Why Google's drowning in talent

Looking at the departure of top Google flack Elliot Schrage for Facebook and concluding that the search engine is suffering a "brain drain" is the laziest journalism on the subject I could imagine. The BBC's take on the subject is predictable, citing the same names — Ben Ling, Ethan Beard, even chef Josef Desimone — everyone else does. The most telling thing is actually a Google spokesbot's programmed response: "We have a deep management pool at Google." The problem at Google is not that its brains are going out the drain. It's that the drain is plugged up, and not nearly enough are leaving.

Google does everything it can to coddle its engineers, both financially and physically. By shifting from stock options to restricted shares, it has made their compensation less dependent on the swings of the market, and thus discouraged departures that might otherwise take place.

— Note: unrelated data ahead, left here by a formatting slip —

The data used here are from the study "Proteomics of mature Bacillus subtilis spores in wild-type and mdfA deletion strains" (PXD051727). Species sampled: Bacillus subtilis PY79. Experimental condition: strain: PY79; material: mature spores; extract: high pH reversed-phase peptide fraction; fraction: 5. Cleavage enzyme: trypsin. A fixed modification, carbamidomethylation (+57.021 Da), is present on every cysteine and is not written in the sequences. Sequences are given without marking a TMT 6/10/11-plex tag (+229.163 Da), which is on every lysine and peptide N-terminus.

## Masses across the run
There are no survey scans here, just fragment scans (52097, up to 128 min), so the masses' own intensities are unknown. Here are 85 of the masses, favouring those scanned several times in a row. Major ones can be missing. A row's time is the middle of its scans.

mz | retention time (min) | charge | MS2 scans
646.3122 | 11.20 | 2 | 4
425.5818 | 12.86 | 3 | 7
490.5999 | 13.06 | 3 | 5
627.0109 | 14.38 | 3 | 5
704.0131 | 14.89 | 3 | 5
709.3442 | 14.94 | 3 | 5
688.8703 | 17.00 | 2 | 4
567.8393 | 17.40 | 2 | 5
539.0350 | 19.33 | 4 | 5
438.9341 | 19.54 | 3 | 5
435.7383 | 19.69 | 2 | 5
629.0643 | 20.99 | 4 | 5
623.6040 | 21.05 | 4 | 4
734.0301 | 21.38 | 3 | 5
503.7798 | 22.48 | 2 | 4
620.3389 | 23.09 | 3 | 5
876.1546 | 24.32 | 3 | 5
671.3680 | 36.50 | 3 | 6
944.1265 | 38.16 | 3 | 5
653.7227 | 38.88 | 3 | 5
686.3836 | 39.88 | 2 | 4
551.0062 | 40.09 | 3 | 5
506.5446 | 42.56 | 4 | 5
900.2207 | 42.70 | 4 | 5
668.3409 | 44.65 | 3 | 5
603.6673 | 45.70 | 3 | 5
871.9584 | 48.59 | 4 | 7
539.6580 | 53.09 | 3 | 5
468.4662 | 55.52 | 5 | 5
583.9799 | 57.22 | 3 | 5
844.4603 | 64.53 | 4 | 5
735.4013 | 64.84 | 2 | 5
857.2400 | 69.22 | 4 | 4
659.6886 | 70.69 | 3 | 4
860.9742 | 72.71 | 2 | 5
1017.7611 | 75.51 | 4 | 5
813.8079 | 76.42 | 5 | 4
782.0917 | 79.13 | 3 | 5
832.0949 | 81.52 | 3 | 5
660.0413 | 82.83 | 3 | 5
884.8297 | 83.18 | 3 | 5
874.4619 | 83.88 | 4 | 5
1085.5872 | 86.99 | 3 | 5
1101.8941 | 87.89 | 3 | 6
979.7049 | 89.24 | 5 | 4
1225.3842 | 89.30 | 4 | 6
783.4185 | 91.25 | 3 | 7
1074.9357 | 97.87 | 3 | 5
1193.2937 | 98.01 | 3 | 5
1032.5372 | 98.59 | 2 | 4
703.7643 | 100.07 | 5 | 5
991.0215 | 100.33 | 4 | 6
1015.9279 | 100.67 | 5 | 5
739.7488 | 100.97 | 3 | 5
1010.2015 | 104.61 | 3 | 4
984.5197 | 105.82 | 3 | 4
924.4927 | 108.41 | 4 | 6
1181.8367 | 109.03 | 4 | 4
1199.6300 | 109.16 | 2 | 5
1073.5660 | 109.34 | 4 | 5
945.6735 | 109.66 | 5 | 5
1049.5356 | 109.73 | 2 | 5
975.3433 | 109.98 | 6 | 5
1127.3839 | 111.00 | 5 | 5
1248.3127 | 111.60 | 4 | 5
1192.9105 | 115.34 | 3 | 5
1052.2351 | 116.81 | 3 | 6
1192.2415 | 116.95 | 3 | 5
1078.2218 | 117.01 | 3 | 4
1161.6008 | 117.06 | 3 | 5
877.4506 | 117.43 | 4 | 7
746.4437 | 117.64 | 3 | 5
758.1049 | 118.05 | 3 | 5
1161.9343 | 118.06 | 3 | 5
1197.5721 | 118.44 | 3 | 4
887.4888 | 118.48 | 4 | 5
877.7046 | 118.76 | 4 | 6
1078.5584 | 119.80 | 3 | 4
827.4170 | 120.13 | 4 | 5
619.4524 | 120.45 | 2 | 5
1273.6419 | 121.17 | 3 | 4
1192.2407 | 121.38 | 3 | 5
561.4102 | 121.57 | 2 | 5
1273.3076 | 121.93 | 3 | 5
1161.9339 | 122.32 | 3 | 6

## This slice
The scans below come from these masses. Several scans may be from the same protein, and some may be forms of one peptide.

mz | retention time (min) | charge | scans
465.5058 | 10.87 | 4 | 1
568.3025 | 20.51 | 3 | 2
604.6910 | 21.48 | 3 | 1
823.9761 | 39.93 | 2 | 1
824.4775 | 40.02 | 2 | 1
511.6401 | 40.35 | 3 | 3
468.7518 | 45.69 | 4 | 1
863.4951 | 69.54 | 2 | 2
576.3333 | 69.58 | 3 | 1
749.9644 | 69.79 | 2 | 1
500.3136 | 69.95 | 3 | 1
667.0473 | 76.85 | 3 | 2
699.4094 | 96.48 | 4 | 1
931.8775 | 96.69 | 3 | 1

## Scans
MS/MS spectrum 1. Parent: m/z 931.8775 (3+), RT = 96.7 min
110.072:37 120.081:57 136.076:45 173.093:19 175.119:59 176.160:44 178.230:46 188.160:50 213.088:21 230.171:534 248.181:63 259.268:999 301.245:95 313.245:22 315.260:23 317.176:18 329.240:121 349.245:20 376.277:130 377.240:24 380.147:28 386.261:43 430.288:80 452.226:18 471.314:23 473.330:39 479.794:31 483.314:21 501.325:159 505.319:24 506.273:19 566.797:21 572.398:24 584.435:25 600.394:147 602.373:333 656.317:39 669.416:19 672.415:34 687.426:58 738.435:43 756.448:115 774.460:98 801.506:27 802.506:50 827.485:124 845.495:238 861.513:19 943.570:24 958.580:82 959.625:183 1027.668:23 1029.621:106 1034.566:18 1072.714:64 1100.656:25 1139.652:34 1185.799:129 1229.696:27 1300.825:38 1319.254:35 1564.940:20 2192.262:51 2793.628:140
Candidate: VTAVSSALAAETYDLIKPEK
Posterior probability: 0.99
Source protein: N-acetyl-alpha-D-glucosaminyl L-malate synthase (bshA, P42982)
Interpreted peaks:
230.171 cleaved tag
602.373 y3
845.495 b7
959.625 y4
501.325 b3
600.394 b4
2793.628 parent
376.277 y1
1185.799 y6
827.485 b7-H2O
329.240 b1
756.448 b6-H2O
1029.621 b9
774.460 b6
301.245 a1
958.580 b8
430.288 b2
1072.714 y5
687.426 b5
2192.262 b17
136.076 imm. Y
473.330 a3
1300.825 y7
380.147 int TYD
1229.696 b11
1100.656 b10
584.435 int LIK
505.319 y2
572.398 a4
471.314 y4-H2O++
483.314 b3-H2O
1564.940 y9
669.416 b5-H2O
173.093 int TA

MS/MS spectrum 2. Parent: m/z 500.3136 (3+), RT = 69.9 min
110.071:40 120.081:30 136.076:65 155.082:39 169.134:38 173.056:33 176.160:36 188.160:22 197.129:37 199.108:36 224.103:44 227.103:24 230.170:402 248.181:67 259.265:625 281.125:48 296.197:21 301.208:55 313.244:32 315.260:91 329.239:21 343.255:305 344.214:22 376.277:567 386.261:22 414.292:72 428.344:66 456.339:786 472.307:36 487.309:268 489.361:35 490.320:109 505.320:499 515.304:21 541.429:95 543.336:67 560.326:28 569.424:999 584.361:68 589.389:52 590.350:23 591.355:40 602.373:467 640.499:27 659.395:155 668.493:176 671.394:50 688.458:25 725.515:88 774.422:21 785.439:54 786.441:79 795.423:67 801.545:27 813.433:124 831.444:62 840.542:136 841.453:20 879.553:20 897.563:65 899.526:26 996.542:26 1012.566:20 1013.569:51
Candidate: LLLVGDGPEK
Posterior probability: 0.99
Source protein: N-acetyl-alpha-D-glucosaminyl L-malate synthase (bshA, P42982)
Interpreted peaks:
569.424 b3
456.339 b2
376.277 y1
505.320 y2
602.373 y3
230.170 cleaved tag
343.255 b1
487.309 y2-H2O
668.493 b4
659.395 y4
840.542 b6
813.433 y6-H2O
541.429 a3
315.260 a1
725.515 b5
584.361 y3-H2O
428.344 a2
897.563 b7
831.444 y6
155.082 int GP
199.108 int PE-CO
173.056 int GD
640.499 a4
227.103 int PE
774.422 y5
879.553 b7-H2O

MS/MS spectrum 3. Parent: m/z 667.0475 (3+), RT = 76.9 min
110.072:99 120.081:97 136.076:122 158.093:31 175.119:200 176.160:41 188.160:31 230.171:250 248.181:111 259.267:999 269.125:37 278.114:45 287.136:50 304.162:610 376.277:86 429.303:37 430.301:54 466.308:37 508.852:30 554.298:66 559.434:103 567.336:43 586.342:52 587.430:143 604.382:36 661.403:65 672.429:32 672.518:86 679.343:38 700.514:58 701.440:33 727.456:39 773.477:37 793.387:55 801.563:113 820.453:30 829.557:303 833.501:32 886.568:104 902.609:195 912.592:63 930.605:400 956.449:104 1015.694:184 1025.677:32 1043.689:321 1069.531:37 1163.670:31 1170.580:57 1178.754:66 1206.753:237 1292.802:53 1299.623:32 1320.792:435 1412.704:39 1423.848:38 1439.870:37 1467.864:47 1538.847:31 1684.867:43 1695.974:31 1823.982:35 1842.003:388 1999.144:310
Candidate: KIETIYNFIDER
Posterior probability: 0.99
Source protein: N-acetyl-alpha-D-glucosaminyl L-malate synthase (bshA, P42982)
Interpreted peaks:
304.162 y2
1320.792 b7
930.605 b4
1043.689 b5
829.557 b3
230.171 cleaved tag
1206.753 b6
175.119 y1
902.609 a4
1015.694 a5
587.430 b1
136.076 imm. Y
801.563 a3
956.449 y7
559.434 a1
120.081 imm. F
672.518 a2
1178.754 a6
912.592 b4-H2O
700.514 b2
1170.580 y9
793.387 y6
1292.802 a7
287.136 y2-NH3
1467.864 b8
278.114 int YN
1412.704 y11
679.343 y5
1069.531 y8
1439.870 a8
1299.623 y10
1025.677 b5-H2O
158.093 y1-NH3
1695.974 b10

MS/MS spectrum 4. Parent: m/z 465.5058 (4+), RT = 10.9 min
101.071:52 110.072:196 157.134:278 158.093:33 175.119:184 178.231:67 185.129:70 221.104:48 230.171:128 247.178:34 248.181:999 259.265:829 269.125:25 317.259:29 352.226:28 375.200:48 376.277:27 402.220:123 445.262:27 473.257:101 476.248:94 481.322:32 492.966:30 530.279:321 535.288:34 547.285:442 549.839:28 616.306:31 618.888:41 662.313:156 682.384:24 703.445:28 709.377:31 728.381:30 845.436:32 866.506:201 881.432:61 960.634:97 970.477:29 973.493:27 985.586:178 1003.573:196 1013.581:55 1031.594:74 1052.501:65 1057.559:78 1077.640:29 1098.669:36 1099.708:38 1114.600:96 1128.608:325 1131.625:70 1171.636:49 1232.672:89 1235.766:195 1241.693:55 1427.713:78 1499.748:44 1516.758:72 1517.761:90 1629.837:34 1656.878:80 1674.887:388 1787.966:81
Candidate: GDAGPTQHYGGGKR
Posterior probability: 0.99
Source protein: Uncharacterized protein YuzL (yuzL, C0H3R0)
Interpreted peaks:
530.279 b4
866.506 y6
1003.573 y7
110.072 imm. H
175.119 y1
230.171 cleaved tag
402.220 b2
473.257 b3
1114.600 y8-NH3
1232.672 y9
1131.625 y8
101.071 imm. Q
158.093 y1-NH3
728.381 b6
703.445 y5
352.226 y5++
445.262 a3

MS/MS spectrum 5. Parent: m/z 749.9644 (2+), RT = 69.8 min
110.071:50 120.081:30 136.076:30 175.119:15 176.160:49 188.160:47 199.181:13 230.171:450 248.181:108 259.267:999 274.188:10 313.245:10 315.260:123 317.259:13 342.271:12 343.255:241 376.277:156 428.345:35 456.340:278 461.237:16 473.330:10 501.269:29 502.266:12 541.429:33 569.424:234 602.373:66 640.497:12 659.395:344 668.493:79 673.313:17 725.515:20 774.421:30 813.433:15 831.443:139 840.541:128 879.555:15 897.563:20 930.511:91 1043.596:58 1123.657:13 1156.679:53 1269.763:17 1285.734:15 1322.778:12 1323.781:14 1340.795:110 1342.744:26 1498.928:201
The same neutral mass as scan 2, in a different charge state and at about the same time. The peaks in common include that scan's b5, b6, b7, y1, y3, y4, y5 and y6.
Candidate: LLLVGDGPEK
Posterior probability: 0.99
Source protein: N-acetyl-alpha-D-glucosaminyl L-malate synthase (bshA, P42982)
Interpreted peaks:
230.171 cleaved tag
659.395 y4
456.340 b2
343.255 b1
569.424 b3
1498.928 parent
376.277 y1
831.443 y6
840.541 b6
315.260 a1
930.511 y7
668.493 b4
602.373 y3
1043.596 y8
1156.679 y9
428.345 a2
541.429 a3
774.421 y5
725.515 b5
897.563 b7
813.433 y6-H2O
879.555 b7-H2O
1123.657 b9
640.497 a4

The management pool at Google is deep indeed, and some find themselves drowning in it. Making a splash is harder and harder, as the company reins in its chaos; to those fighting to get unloved projects launched, a clique close to Larry and Sergey seem to be the only ones at the company who matter.

Human-resources departments pride themselves on minimizing turnover. But Google's "people officers" might want to rethink their approach. A bit of churn could do the company good — from the top of the company on down.